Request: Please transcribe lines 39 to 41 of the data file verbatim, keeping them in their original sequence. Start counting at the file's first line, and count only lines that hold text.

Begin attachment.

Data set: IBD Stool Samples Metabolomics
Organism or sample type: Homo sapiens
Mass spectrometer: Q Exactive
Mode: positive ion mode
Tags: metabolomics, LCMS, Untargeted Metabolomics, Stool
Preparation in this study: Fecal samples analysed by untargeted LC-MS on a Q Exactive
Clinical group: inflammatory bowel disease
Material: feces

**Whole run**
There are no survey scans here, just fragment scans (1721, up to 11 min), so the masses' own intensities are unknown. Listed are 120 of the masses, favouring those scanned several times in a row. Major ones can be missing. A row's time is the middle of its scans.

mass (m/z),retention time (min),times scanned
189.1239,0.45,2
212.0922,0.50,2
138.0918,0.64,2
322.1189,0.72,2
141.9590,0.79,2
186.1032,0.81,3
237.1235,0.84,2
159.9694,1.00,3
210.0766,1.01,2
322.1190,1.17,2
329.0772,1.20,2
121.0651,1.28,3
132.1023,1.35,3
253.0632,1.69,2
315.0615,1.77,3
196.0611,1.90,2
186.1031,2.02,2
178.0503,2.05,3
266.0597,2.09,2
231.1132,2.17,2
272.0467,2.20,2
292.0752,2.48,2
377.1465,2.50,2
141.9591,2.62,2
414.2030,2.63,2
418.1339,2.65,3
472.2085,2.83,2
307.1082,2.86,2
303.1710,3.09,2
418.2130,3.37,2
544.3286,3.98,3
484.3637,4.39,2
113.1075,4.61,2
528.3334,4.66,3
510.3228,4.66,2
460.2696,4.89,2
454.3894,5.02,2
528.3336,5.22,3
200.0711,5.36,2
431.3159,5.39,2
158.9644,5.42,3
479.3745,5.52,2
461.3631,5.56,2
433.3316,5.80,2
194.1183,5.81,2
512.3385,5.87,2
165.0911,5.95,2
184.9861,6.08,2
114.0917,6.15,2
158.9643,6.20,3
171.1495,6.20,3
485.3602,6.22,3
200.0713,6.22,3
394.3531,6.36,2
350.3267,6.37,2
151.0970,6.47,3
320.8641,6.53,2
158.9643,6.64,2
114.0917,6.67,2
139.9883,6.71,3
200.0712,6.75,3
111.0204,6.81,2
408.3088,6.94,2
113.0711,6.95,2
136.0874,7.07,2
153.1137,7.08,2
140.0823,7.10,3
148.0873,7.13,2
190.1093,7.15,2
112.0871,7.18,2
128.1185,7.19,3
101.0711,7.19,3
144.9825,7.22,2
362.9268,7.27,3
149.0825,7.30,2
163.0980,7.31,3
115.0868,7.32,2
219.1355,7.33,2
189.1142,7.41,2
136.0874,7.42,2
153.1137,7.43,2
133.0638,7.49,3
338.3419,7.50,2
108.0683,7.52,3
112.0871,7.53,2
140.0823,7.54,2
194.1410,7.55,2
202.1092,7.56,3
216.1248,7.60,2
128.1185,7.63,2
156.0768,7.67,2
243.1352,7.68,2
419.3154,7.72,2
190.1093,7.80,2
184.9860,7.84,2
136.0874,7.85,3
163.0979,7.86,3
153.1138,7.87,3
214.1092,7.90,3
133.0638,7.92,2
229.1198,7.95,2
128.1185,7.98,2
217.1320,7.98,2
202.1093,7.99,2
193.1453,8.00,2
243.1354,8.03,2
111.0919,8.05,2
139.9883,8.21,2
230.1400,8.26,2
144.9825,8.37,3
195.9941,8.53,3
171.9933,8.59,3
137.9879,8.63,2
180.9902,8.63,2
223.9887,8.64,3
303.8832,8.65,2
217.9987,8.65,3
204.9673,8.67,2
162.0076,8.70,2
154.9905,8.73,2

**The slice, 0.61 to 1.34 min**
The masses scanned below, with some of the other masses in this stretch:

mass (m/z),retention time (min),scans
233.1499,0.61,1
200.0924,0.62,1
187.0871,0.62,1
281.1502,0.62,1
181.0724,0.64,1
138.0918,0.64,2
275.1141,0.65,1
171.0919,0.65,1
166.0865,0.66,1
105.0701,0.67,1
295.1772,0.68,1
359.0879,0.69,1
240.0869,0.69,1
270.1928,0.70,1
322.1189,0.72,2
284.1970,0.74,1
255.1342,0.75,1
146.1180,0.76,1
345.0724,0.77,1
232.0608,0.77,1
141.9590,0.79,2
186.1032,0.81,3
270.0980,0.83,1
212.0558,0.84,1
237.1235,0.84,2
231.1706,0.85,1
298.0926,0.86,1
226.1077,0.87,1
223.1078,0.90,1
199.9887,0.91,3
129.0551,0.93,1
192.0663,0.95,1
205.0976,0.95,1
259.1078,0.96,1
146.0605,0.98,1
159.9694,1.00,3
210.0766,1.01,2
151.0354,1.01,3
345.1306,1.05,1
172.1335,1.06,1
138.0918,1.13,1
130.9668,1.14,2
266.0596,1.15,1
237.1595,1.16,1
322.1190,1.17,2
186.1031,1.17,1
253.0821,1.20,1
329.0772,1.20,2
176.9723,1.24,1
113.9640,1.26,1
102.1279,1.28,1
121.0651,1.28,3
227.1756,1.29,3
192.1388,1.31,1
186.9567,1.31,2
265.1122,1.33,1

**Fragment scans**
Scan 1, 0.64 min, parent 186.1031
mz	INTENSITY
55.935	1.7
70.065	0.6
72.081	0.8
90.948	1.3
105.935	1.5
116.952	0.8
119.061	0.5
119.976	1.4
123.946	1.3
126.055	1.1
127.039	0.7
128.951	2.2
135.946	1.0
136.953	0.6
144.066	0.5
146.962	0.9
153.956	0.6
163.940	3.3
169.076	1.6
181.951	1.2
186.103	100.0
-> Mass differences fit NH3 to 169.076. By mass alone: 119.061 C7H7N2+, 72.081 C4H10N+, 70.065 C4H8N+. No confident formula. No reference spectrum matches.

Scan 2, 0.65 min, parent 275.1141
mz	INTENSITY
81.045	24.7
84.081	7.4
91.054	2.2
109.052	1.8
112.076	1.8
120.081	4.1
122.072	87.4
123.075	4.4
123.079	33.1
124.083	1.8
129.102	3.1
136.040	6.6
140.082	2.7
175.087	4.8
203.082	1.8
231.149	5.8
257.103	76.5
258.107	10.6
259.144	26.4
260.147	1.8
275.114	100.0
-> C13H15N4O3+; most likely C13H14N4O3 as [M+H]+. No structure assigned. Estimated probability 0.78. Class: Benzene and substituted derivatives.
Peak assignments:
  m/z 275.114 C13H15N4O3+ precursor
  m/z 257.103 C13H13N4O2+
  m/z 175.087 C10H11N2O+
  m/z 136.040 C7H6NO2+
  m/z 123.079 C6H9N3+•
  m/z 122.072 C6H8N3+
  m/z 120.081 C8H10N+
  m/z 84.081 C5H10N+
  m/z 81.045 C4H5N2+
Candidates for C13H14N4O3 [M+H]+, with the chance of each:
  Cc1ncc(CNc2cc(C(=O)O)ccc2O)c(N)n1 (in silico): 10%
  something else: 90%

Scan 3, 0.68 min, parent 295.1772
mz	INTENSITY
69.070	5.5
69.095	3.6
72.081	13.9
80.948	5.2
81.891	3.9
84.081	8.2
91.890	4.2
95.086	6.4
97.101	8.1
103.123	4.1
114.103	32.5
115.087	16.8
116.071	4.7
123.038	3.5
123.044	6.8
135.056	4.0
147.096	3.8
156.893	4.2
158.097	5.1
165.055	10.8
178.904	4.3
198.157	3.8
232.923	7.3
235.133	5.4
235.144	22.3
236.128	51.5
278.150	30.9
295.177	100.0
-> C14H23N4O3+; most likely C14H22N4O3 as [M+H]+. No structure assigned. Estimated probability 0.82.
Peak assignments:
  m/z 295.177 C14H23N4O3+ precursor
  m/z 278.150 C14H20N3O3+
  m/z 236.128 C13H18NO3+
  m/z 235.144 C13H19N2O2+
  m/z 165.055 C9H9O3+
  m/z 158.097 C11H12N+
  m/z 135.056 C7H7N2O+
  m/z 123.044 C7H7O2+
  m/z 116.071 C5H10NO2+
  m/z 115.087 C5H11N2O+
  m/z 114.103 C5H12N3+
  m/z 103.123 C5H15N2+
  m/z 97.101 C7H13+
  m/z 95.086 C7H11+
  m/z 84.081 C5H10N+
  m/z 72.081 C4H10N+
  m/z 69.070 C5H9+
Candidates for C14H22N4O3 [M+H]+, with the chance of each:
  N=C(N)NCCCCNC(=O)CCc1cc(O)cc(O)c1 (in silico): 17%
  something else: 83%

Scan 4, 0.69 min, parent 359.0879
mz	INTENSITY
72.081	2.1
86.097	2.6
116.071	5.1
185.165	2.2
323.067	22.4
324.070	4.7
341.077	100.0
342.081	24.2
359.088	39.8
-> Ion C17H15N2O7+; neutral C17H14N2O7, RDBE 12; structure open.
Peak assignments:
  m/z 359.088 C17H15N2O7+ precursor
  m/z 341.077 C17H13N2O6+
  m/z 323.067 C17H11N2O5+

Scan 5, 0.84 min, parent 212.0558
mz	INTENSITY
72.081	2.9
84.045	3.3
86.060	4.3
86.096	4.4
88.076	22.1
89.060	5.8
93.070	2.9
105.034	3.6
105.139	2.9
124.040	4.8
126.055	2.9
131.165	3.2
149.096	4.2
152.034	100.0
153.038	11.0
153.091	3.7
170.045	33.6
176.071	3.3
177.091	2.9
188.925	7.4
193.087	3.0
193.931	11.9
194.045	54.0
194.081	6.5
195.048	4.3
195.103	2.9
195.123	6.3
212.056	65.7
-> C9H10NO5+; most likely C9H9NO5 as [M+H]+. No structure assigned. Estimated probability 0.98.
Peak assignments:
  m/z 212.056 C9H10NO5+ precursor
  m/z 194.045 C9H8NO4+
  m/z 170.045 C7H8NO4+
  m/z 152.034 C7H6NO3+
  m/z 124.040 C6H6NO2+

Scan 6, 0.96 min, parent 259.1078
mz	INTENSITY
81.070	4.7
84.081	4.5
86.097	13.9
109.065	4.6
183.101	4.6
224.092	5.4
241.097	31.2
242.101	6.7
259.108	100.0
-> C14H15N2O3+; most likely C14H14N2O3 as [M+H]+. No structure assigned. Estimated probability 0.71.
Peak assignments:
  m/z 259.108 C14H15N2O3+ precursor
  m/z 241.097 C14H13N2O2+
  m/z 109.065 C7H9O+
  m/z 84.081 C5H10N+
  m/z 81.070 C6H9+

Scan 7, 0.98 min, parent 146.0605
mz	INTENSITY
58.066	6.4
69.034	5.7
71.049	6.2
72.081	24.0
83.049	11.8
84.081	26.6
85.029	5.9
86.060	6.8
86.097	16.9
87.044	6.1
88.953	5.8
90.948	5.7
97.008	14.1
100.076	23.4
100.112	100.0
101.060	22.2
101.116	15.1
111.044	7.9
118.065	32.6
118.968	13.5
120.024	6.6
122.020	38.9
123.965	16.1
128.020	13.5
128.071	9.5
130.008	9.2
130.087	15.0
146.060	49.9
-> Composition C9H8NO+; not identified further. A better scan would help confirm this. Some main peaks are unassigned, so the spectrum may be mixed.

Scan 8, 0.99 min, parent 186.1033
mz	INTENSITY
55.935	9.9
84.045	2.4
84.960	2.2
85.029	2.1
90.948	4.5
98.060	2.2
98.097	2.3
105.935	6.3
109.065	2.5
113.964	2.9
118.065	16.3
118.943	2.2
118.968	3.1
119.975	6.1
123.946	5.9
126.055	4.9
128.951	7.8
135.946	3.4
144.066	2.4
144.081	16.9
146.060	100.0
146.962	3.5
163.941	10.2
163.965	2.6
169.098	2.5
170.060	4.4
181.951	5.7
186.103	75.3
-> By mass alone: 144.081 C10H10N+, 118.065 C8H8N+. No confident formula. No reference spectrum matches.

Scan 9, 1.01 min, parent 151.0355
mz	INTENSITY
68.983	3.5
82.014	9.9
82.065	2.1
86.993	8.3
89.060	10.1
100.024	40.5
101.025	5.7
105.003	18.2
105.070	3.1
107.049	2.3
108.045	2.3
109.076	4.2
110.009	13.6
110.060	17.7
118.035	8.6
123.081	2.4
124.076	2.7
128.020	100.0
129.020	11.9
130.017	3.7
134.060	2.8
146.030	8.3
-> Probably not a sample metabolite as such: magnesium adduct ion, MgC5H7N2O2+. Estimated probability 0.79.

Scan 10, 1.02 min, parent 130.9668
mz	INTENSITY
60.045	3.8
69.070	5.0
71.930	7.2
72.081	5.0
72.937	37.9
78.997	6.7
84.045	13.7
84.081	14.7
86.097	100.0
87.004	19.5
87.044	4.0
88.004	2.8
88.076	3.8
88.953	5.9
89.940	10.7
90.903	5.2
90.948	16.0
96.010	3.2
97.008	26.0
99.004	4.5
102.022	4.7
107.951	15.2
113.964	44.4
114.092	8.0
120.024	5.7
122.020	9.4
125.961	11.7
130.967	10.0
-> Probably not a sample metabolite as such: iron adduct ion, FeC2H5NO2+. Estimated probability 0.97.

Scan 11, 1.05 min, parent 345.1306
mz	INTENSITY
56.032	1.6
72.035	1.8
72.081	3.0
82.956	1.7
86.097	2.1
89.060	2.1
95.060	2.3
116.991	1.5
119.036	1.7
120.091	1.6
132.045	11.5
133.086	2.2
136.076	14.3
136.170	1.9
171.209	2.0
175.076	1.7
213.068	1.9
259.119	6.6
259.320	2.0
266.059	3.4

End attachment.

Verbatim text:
307.1082,2.86,2
303.1710,3.09,2
418.2130,3.37,2